• Some early forerunners –but don’t expect a clear winner. I’ll do more detailed analysis on these vendors later, but right now I’m hearing from buyers the following vendors:  CoTweet, Hootsuite, Sprinklr, Spredfast and newer entrant Expion. Interestingly, former Community Platform vendor with enterprise experience Awareness Inc has double downed on this market and shifted away the saturated community platform market by launching Hub.
  • Early vertical focuses have emerged and partnerships. We’ve already started to see verticals appear, such as GOSO for the Automotive dealer space, and expect this to continue in specific markets like hospitality, restaurants, travel, CPG, and Retail.  Another new entrant was an entry by initially a consumer tool Seesmic, who received funding by Salesforce –the first enterprise vendor now with integration with social aggregation tool Chatter, and now Yammer. There was only misfire, as KeenKong changed their product strategy and never launched in this market.

Market Demand: Six Forces Spur On This New Category
There are a handful of forces that are increasing the demand for this year old category, among them (but not limited to) include:

1) Corporations Struggle to Manage Hundreds and Thousands of Accounts
The target market is hospitality, retail, and CPGs. Each of these corporations has dozens to hundreds of unique brands, and then regional rollouts. For example, some hotels could have up to 15 brands, and each having 4,000 hotel locations (half being distributed franchises), each with 10 social media accounts (there’s more to the social web that Facebook and Twitter, across a variety of languages. Furthermore, there’s high turnover in the localizes marketing and sales manager, who also lacks a background in online communications.

2) Kenneth Cole and Chrysler Debacles Prove Need for Parental Controls
In the last few months, we’ve seen some severe examples of mis uses of corporate social accounts which could have been prevented by having a process and toolset to support (see the long list of “punkings“). In particular, Kenneth Cole’s ill-fated tweet tying the Egypt situation with spring sales was met with a riotous reaction, and last week’s Chrysler’s F-Bomb tweet resulted in firing of an entire agency. As a result, expect that many regulated companies will demand compliance regulations with social media, and be mandated to invest in SMMS systems to preview, flag, an process content before it’s published. Of course, this brings forth a few challenges such as less real-time approach, and a more sanitized corporate approach to discussions that will ultimately decrease credibility as authenticity may waver.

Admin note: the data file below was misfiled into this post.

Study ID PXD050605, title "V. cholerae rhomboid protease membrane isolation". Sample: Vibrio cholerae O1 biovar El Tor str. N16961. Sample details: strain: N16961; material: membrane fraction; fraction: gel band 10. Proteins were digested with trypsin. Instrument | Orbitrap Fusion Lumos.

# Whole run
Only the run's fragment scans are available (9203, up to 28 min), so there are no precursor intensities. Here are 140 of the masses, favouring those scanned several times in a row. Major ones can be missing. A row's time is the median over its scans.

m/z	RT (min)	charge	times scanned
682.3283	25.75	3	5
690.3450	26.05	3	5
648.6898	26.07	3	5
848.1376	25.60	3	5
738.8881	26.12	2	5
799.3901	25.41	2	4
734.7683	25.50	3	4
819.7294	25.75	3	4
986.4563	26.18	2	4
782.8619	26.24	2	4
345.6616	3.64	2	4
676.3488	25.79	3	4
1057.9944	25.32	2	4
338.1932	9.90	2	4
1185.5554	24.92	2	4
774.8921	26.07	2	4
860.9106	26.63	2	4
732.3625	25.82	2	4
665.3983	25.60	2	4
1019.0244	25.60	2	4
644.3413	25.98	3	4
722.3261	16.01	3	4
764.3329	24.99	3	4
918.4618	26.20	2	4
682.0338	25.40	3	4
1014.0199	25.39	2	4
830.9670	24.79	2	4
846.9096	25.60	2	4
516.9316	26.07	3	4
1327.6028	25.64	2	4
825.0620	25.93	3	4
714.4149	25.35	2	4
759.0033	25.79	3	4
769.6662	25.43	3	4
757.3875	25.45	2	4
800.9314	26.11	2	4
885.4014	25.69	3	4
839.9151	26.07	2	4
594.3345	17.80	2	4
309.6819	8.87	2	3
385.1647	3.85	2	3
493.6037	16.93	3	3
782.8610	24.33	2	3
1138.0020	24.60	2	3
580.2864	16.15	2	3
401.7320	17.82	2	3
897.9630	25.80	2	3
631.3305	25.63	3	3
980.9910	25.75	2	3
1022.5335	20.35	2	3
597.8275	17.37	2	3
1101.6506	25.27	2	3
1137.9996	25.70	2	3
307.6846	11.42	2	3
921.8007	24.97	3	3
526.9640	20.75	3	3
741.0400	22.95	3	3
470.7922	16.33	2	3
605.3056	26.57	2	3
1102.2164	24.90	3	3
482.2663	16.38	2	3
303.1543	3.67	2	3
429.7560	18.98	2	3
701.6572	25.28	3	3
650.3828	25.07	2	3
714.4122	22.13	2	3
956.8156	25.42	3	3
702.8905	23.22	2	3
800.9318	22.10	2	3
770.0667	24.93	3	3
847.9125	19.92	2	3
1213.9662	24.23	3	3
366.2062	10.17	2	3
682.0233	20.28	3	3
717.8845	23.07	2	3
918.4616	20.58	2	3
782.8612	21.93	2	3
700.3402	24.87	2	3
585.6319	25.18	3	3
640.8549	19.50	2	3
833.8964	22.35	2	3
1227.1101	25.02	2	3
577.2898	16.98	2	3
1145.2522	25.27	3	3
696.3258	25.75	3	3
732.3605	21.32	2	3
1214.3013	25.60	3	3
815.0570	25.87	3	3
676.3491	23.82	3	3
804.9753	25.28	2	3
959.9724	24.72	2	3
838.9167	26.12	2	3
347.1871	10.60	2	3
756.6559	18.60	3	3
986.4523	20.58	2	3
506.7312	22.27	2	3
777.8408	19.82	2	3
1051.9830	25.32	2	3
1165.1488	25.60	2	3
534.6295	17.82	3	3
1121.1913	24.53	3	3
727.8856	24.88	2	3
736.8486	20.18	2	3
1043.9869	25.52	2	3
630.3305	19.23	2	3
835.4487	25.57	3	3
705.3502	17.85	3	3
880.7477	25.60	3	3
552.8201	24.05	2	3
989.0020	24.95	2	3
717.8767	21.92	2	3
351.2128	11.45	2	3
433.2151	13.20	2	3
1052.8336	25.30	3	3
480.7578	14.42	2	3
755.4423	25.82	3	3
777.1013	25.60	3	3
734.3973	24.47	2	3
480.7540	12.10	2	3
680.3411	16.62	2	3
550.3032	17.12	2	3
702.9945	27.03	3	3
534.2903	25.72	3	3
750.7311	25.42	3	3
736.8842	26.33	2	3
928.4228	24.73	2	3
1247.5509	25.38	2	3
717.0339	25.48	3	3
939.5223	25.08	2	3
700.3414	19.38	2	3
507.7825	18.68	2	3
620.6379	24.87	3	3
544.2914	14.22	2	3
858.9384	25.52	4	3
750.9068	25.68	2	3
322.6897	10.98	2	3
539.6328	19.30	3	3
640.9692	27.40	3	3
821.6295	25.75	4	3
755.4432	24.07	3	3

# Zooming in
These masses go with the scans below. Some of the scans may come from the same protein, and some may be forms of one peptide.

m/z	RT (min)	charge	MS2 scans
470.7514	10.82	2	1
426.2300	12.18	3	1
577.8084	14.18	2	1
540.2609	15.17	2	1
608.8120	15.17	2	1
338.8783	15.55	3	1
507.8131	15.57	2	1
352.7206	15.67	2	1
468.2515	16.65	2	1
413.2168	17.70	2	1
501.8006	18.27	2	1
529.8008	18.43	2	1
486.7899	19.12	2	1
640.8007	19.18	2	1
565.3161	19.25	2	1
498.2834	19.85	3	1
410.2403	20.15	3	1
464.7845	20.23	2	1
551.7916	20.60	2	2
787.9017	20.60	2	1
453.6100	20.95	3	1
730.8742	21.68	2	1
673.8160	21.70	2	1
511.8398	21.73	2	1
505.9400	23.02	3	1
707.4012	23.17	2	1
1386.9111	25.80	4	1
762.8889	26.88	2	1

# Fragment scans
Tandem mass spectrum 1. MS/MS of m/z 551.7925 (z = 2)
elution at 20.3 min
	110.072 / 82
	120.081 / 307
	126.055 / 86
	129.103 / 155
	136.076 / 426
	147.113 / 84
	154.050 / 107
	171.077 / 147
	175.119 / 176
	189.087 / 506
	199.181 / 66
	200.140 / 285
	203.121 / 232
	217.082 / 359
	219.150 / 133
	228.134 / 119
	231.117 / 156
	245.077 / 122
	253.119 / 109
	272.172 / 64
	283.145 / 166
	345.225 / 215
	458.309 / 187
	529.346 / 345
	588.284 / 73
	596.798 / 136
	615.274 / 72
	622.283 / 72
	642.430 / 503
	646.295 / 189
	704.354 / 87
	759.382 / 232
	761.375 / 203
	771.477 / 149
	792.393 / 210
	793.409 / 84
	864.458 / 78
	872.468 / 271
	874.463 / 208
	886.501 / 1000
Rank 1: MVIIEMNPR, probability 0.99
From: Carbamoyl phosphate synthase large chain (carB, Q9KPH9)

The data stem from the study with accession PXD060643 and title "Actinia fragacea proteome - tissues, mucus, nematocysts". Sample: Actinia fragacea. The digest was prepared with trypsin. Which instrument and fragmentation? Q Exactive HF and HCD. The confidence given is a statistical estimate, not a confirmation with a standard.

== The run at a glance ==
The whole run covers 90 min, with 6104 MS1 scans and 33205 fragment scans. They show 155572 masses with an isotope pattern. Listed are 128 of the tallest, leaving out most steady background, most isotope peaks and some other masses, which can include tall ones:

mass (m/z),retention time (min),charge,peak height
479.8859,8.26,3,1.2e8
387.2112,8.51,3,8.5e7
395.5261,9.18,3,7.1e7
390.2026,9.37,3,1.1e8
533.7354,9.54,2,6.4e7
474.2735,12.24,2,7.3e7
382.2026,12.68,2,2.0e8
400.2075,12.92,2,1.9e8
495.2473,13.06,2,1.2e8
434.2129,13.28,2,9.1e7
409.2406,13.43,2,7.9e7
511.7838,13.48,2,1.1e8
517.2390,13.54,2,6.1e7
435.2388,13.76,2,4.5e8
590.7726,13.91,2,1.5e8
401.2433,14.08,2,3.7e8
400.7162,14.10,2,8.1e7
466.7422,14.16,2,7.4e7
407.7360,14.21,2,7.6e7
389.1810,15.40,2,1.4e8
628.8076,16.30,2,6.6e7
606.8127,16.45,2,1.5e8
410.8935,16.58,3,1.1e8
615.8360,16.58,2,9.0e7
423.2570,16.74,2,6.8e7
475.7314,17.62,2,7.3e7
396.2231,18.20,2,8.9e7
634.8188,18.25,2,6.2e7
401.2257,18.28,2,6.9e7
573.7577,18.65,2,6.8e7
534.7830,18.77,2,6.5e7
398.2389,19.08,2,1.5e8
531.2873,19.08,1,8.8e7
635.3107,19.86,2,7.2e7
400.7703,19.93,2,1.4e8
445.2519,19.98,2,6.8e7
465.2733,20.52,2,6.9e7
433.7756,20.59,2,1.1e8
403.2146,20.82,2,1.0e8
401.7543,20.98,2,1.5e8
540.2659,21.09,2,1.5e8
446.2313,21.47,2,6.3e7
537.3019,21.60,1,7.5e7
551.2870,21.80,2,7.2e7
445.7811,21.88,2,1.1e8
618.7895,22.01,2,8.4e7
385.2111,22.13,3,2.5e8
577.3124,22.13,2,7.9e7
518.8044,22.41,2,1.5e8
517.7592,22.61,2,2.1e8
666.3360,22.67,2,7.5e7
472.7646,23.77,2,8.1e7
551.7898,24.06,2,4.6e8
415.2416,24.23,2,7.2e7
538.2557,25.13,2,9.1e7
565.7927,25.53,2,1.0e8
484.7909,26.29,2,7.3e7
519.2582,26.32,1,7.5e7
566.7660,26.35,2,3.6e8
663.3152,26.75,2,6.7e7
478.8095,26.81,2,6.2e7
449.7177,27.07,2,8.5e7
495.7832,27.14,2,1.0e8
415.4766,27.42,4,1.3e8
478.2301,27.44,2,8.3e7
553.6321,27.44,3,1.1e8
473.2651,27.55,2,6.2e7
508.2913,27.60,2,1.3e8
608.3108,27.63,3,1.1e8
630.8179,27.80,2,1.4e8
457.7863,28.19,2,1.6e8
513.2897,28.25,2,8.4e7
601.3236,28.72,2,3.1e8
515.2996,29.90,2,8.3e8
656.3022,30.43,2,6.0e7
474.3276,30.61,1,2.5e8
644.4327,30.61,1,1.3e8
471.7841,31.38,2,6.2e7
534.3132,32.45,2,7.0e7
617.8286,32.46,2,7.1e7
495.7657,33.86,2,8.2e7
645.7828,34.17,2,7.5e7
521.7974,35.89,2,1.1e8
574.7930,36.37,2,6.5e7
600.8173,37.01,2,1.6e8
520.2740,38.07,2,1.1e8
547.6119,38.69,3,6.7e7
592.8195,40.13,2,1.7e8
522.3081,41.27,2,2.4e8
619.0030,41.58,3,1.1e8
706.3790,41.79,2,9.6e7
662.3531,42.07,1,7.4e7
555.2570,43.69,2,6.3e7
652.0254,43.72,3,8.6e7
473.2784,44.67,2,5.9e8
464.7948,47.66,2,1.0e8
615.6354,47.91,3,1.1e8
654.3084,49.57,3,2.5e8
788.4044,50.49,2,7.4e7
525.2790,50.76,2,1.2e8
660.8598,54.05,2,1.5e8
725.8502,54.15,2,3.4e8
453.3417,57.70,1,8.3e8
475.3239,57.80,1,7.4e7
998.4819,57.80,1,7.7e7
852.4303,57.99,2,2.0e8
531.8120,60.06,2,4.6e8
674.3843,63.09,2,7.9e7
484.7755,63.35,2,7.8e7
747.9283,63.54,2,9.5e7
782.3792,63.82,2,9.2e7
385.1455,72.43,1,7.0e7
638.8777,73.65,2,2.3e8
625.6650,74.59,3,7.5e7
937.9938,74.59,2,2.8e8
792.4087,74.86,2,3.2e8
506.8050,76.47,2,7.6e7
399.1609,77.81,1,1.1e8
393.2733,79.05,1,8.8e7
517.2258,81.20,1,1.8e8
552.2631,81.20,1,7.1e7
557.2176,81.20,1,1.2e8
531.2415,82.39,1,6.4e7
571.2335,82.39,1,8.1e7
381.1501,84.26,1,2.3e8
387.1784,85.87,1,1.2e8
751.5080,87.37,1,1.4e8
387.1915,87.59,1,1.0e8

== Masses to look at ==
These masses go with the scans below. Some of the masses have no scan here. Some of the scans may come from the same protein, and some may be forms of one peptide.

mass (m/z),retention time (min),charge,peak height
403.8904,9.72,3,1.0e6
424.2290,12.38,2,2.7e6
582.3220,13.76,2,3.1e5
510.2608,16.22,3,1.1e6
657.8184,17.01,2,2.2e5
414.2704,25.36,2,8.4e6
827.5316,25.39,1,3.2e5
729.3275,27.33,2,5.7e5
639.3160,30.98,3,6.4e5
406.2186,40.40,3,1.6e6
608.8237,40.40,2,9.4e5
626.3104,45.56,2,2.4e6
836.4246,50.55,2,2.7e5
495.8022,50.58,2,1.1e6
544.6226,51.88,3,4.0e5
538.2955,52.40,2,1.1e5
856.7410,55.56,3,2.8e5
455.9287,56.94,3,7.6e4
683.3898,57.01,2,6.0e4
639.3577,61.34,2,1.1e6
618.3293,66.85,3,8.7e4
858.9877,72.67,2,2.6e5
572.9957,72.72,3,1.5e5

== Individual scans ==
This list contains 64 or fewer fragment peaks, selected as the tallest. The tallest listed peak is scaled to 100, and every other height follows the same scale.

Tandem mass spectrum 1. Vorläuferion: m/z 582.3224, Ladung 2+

3) Expect Regulatory Industries to Require This Safeguard System
Similar to the mess-ups listed above by Kenneth Cole and Chrysler will cause regulatory industries to give pause on how employees will use these technologies.  As a result, expect healthcare, pharma, insurance, auto, finance and beyond to start looking at using these tools for all employees and even corporate accounts.  Expect a keyword filtering system and workflow to be put in place to monitor then recommend a course-of-action to correct deviant tweets and Facebook messages.  The downside?  The rapid pace of the real world conversation will be slowed for many, but expect seasoned veterans to unleash the SMMS shackles for open conversations.

4) Direct/Email Marketers Want a Piece of Social Marketing to Blast in New Channels
This toolset is an attractive addition to existing direct marketing platforms like email marketing suites that are used to publish thousands of emails to customers on a daily basis. Direct marketers, who want to get on the social bandwagon are finding religion and are now blasting content on social channels to networks comprised of news, deals, and offerings with mixed engagement and interaction.

5) Agencies Know SMMS Provides Client Lock-in and Recurring Revenues